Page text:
Apoorva Salkade
Shiv Sena Victims: Cinema
The Culture Of Fear
Known for his earth-shaking rodomontade, Bal Thackeray’s writ ran in Bollywood too, and perceived insults were ironed out with alacrity
COMMENTS PRINT
opinion
Bal Thackeray played a game of violent juvenile pranks as politics
Ashis Nandy
opinion
It’s a sight, ‘progressives’ adding to Thackeray’s iconisation
Dileep Padgaonkar
opinion
His perverse ‘identity’ politics is pervasive, it’s the new normal
Rohit Chopra
shiv Sena: the victims
Whoever Thackeray or the Sena clawed, bled, be they south Indians, north Indians, Leftists, Dalits, artists and Muslims...
Prachi Pinglay-Plumber
Web Extra: First Person
A person can't be reduced to just one memory. There are many dimensions and layers that reveal over a period of time. Bal Thackeray, to me, is an aggregate of many such memories.
Mahesh Bhatt

It still feels like yesterday to filmmaker Hansal Mehta. In 2000, at the time of the release of his film Dil Pe Mat Le Yaar, he was viciously thrashed, his office vandalized and face blackened by Shiv Sena youth leaders. Later, he was summoned to Khar Danda and made to apologize in front of over 20,000 local people and politicians. All for an innocuous dialogue in the film that they thought was disrespectful towards their community. The incident is the closest that Mehta came to experiencing the power of Bal Thackeray. “He created this culture of fear and his entire cadre came to thrive on it,” he says.

Filmmaker Govind Nihalani never met Thackeray but recalls how the Shiv Sena had initially disapproved of his 1987 TV film Tamas. “It was perceived as anti-Hindu, as though I had suggested that the riots had been engineered by the Hindus. They supported several PILs against it,” says Nihalani. However, unlike Mehta, things eventually turned out amicably for him. Thackeray saw Tamas and liked it, specially Om Puri’s searing performance. The PILs then ceased to matter.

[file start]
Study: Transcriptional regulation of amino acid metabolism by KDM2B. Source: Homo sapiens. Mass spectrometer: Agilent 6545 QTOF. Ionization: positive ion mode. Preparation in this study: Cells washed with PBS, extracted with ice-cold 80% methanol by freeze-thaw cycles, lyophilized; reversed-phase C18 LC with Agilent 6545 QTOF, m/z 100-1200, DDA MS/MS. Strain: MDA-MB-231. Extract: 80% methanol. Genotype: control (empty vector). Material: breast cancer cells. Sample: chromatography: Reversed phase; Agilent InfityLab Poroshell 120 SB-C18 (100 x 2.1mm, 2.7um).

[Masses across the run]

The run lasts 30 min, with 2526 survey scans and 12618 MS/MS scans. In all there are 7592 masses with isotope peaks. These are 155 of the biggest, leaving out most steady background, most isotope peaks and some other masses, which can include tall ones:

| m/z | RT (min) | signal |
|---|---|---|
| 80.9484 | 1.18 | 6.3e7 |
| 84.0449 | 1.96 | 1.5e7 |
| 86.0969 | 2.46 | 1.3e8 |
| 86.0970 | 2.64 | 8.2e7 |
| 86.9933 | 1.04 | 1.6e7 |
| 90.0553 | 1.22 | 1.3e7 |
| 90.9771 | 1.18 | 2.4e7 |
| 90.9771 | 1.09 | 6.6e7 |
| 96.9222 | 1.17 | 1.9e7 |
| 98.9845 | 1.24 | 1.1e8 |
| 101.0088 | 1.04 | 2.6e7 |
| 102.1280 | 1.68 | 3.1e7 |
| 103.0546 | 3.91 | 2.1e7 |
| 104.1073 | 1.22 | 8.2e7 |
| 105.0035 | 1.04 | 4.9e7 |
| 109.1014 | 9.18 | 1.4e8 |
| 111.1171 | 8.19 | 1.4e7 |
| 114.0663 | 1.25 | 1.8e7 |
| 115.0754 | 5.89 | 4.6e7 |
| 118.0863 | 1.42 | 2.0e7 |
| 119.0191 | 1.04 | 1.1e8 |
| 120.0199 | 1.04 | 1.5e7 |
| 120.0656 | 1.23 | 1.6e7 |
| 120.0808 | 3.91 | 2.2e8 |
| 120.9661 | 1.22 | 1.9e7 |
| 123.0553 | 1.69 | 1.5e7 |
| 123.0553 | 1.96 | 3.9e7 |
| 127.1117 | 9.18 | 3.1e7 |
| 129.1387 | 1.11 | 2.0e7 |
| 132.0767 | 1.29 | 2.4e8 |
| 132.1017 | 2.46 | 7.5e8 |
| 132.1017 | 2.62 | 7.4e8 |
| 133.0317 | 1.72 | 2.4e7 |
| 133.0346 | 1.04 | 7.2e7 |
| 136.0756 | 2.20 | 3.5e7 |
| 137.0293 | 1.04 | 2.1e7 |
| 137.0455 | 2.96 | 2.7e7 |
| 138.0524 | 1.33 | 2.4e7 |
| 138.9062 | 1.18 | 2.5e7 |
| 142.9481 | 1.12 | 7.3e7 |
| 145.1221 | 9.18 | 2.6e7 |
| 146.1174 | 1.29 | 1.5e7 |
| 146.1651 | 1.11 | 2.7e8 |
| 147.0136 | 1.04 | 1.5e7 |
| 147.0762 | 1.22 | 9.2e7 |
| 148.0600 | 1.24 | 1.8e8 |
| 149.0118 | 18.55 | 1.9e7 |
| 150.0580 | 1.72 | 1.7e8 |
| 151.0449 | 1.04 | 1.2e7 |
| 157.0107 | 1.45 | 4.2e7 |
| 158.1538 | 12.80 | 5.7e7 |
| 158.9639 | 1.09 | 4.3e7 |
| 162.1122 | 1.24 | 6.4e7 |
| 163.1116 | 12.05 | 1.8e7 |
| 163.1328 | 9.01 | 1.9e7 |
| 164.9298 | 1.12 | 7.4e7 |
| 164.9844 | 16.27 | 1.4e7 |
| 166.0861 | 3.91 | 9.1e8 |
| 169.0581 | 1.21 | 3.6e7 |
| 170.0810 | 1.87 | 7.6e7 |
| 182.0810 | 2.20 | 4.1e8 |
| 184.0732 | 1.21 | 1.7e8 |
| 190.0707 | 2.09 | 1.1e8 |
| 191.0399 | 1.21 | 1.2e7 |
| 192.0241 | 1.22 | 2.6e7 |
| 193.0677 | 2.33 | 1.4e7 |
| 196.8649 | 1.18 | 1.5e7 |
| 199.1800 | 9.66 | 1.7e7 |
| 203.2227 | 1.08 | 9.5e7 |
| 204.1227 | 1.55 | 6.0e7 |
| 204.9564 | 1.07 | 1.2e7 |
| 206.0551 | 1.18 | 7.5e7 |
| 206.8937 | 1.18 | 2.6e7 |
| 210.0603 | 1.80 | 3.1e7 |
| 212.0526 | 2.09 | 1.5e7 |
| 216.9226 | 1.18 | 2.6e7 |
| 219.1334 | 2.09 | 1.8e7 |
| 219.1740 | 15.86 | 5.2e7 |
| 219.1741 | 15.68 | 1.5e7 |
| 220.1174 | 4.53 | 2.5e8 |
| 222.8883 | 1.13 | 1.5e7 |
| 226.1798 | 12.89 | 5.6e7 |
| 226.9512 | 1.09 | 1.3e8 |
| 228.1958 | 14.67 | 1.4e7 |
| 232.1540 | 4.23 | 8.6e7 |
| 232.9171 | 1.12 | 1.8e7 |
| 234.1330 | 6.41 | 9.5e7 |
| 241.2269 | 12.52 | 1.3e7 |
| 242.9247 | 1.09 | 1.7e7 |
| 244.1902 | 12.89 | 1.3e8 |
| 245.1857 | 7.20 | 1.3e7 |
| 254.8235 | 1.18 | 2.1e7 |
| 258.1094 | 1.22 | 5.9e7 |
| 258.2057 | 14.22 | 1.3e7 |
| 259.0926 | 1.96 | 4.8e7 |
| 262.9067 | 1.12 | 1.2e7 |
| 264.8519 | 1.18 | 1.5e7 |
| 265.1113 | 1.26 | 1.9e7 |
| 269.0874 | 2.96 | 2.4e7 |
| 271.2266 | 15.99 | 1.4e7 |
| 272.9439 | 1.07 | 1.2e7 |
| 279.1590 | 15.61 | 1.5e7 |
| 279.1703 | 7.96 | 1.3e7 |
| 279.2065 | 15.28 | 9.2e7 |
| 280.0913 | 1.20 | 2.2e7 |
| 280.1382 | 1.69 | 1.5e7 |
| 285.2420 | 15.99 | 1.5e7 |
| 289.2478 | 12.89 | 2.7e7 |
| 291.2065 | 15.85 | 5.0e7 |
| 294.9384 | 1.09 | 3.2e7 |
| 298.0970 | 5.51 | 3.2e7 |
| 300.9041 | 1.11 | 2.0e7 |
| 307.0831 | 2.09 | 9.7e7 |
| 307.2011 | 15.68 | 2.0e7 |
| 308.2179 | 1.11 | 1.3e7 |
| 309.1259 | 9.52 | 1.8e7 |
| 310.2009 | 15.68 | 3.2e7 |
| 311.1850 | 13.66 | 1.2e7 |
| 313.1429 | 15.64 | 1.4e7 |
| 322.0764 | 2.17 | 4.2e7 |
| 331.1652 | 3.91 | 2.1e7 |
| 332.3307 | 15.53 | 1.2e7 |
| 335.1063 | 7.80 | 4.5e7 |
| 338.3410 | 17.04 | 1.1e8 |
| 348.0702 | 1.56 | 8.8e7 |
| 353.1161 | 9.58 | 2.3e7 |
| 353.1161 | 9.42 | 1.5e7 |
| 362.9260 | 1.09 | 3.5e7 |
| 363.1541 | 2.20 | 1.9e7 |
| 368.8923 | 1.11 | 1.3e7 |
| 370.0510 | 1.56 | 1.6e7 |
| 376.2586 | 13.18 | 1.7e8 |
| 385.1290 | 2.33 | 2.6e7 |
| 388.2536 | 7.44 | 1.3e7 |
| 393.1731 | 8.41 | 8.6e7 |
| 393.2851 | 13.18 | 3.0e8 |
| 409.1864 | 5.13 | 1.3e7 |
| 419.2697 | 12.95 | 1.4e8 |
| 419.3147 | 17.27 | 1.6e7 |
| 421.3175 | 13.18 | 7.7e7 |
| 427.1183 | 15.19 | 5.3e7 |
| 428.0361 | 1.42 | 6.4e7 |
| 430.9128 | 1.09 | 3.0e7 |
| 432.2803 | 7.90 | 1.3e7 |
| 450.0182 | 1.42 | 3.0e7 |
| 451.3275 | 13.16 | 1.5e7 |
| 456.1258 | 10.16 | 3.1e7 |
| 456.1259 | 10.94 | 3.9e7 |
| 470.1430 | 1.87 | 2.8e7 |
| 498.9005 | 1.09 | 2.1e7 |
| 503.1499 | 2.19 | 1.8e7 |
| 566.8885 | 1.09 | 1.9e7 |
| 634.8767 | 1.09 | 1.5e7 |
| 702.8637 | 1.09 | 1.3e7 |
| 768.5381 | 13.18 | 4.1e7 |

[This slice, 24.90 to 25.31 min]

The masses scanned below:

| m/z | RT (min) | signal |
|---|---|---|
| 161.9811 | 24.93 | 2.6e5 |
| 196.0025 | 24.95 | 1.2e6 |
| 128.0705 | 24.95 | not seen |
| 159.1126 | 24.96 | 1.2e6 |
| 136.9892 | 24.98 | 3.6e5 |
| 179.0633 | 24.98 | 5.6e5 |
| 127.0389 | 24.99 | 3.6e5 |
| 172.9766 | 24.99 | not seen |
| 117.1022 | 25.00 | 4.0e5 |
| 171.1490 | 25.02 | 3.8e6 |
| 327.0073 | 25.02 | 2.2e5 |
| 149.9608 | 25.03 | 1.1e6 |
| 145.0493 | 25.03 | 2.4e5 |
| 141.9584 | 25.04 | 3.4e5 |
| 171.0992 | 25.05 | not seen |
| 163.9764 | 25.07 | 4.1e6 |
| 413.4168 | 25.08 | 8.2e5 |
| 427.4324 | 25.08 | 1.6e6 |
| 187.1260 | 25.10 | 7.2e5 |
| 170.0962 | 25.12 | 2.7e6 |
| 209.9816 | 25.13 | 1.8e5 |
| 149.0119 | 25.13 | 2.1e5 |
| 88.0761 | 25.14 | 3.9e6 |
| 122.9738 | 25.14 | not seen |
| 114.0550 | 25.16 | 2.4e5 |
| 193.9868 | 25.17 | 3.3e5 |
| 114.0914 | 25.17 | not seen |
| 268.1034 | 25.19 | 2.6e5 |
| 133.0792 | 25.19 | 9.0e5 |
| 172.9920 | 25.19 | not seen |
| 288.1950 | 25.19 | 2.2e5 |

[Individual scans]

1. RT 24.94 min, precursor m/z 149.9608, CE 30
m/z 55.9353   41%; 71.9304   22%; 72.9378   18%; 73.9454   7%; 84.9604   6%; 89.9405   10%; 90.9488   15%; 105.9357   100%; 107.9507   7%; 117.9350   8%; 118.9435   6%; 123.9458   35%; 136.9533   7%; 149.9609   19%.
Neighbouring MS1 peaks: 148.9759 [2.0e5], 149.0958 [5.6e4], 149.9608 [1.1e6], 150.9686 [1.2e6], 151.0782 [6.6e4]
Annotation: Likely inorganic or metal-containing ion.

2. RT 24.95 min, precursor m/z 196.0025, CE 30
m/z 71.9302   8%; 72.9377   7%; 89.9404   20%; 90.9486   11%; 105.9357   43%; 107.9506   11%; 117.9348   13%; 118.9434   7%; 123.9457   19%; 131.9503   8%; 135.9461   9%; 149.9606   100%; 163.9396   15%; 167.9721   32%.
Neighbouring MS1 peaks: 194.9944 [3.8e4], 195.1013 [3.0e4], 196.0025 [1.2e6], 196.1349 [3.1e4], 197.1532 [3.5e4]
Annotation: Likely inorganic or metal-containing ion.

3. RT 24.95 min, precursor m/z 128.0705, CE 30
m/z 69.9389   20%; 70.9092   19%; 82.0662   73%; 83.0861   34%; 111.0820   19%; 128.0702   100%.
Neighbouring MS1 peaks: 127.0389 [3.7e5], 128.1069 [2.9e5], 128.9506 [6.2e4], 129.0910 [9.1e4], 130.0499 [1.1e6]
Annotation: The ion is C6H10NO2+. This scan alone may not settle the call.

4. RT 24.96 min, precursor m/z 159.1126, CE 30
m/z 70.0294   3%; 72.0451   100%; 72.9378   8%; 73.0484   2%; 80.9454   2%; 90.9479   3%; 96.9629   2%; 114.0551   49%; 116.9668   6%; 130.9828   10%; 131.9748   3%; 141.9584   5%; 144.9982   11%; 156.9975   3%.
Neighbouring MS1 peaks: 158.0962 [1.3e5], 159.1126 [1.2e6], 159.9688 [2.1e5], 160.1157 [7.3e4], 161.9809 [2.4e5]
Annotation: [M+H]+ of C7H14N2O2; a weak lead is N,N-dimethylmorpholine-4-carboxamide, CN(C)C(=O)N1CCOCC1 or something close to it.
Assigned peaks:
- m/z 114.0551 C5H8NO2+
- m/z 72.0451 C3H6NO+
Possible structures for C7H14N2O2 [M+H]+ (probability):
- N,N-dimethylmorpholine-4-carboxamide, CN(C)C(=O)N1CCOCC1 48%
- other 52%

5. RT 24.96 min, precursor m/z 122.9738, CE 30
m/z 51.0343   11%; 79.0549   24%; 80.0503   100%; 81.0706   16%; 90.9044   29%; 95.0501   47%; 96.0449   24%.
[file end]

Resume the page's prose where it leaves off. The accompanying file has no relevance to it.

There’s a long laundry list of such incidents in Bollywood. Thackeray’s unwritten authority and clout have run deep in the industry. No wonder they whisper his name and Godfather in the same hushed breath yet refuse to be openly quoted on him. Even when he is no more. Understandable, considering some of the most influential names in the film industry have been at the receiving end of the Sena offensive. Deepa Mehta’s Fire was stalled for denigrating Hinduism—because its lesbian heroines happened to be called Radha and Seeta. Dilip Kumar was berated for refusing to return Pakistan’s highest civilian award, Nishan-e-Imtiaz and A.K.Hangal was labelled a traitor for attending Pakistan Day celebrations at the Mumbai Consulate. SRK’s My Name Is Khan was threatened with a ban. All for the superstar’s criticism of the teams not bidding for Pakistani cricketers in the 2010 Indian Premier League. 

“They have been the extra-constitutional authority in the state,” says Mehta. So, many have had to knock on Thackeray’s door voluntarily. Mani Ratnam had to incorporate cuts suggested by Thackeray to get a clean chit for Bombay. Ram Gopal Verma had to organize a preview of Sarkar for him, that fortunately, met with his whole-hearted approval and endorsement.